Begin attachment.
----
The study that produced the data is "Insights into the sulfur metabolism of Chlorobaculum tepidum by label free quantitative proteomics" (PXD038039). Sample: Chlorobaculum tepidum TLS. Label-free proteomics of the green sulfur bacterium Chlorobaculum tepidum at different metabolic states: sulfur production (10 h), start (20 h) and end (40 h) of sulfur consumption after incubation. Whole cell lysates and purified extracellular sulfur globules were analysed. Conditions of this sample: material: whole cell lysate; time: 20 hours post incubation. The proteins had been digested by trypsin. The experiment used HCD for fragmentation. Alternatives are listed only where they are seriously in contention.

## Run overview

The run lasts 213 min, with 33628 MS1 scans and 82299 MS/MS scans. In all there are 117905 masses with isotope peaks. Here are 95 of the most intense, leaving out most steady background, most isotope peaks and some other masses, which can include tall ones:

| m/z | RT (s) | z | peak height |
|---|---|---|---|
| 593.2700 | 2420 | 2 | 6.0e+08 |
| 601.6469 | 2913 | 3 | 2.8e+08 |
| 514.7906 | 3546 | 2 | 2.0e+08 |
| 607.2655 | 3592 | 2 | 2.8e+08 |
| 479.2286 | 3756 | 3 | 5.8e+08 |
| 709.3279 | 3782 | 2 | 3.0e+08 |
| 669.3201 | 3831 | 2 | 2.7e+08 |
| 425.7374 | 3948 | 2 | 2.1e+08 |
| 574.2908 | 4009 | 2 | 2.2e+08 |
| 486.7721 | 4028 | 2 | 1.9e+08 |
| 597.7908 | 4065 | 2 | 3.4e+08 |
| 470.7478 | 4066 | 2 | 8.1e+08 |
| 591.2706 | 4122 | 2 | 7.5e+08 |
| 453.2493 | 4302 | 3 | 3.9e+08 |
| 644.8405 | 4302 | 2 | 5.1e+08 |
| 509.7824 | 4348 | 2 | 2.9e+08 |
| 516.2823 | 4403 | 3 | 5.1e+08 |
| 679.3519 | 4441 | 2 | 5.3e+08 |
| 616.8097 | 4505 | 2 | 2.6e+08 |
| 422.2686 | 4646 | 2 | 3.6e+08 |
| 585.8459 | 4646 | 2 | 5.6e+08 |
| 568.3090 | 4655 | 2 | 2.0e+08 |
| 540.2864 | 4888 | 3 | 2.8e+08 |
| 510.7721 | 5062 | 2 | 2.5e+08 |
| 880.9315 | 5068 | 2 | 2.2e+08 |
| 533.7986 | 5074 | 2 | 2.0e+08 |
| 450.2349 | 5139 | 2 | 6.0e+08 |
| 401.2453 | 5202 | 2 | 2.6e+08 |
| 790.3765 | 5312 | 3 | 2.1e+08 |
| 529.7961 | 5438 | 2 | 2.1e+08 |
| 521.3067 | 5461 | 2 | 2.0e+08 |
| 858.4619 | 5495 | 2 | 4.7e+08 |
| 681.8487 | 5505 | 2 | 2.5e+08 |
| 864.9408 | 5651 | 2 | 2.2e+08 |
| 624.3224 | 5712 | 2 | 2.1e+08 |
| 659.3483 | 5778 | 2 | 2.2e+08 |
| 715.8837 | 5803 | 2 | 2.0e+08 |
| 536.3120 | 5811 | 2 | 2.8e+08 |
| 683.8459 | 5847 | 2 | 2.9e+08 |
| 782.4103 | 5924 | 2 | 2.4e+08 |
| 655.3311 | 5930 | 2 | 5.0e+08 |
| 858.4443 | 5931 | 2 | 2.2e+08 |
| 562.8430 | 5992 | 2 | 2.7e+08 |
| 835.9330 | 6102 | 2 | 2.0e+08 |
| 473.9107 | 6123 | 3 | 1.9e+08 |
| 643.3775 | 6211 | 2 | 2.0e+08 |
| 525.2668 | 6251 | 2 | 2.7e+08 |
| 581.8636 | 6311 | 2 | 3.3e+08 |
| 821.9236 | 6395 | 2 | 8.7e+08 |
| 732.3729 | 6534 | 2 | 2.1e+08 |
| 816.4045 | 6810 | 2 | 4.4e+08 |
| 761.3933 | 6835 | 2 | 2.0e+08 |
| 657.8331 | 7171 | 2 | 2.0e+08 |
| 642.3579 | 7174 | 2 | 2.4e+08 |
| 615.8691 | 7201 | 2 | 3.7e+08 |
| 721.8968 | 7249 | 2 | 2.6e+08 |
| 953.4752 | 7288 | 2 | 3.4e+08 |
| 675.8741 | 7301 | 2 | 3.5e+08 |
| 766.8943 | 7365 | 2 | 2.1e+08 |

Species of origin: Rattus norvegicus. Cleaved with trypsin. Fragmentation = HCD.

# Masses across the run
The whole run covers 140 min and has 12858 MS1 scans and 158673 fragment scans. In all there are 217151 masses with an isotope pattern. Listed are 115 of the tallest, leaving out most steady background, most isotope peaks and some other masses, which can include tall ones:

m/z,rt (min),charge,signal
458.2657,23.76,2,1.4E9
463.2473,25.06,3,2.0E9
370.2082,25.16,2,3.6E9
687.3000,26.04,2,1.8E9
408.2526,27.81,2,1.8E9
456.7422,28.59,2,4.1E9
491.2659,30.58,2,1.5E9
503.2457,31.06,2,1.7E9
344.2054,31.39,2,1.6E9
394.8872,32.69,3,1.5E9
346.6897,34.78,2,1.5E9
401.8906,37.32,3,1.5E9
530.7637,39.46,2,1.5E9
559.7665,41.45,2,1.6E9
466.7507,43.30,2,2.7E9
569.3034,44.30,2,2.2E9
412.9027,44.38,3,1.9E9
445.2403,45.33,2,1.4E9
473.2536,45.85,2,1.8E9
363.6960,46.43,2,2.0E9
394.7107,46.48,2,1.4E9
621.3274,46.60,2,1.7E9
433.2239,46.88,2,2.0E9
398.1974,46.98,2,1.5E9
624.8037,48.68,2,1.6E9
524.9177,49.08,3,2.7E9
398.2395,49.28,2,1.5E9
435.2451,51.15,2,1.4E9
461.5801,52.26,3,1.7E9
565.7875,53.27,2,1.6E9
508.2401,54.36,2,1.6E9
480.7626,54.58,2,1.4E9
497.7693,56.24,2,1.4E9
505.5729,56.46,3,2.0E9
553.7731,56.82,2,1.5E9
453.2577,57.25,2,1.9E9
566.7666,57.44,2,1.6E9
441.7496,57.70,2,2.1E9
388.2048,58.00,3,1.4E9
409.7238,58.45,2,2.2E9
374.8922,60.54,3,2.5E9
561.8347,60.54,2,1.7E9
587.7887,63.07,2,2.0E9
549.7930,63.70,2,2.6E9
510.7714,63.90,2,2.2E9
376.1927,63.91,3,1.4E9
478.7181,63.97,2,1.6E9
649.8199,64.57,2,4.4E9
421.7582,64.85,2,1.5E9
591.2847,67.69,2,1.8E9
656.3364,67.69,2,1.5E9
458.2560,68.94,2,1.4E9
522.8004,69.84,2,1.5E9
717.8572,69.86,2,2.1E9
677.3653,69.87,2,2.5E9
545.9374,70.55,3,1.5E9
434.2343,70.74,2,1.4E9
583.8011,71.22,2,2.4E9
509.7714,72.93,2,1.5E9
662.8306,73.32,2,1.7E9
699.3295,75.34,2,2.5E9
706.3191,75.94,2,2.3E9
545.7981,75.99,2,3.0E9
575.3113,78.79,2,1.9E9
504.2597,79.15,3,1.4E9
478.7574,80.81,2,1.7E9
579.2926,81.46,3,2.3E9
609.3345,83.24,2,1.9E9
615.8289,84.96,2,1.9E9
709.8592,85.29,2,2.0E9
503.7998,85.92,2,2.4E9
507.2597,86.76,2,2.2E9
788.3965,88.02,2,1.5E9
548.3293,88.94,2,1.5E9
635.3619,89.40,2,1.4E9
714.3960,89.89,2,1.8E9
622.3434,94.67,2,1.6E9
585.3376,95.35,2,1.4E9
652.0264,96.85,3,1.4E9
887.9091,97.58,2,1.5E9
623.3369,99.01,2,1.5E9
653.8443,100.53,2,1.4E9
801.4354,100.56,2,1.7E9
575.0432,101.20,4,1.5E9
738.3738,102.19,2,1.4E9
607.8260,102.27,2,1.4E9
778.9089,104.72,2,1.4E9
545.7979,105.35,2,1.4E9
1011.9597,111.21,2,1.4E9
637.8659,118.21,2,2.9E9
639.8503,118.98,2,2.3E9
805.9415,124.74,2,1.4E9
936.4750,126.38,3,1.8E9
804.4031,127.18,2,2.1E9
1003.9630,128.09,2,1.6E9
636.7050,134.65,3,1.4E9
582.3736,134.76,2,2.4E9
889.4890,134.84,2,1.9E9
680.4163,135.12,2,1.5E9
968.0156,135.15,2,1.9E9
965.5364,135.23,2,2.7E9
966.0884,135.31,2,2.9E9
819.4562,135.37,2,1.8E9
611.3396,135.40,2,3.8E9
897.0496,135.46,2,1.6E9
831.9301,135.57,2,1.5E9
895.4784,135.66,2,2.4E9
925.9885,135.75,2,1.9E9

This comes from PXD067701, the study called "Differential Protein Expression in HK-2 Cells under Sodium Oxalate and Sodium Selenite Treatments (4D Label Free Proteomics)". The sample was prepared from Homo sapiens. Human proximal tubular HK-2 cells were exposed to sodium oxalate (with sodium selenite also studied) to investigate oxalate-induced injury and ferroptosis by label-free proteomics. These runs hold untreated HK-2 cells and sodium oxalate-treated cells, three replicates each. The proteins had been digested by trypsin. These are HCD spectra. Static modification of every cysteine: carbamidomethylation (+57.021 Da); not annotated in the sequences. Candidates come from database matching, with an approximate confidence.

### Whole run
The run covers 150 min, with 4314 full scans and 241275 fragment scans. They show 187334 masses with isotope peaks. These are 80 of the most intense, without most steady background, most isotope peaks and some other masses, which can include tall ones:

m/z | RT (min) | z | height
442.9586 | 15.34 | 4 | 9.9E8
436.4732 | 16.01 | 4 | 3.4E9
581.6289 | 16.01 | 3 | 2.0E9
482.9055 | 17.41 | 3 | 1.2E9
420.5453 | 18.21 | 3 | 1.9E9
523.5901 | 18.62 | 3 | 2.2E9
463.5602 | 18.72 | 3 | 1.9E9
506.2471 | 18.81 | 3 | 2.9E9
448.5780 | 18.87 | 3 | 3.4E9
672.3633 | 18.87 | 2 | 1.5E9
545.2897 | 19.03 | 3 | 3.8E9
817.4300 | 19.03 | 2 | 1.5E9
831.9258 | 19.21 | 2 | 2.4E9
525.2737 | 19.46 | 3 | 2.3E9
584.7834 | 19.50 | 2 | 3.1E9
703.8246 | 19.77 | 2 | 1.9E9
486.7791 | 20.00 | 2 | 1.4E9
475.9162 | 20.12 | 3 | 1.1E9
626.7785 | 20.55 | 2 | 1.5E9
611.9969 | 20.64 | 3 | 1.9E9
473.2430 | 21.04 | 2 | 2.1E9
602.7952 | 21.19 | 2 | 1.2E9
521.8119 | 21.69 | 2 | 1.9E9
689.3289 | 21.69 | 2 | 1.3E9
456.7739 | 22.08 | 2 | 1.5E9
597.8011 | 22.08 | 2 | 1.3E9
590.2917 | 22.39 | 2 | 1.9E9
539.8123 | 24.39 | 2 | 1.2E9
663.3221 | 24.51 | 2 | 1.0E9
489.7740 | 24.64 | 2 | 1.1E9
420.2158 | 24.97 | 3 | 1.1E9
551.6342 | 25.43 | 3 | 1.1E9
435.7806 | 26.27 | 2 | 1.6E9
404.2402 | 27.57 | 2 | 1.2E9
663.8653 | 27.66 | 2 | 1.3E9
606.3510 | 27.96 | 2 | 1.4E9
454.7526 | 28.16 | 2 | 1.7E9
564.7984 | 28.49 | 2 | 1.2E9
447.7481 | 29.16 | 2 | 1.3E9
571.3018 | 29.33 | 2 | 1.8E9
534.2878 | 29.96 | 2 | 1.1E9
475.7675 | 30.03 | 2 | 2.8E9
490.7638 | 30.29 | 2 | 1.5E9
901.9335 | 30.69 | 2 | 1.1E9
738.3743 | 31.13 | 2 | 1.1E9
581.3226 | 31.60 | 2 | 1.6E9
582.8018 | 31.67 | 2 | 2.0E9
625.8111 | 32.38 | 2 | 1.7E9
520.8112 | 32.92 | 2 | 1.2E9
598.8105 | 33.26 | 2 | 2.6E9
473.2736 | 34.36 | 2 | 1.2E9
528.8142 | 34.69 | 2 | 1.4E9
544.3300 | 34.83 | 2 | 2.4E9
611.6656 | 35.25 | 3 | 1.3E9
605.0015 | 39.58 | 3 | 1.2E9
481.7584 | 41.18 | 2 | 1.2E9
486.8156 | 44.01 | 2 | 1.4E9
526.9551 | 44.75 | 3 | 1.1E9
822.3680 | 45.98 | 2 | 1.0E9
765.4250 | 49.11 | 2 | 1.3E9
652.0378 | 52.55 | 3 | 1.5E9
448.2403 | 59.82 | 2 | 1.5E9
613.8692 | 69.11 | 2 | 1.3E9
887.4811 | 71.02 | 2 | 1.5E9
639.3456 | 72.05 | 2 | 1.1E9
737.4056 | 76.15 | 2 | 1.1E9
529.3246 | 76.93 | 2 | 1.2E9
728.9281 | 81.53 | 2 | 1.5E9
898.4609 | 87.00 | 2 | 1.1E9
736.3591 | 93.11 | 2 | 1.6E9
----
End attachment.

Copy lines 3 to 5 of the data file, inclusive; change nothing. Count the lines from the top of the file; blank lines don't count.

The run lasts 213 min, with 33628 MS1 scans and 82299 MS/MS scans. In all there are 117905 masses with isotope peaks. Here are 95 of the most intense, leaving out most steady background, most isotope peaks and some other masses, which can include tall ones:

| m/z | RT (s) | z | peak height |
|---|---|---|---|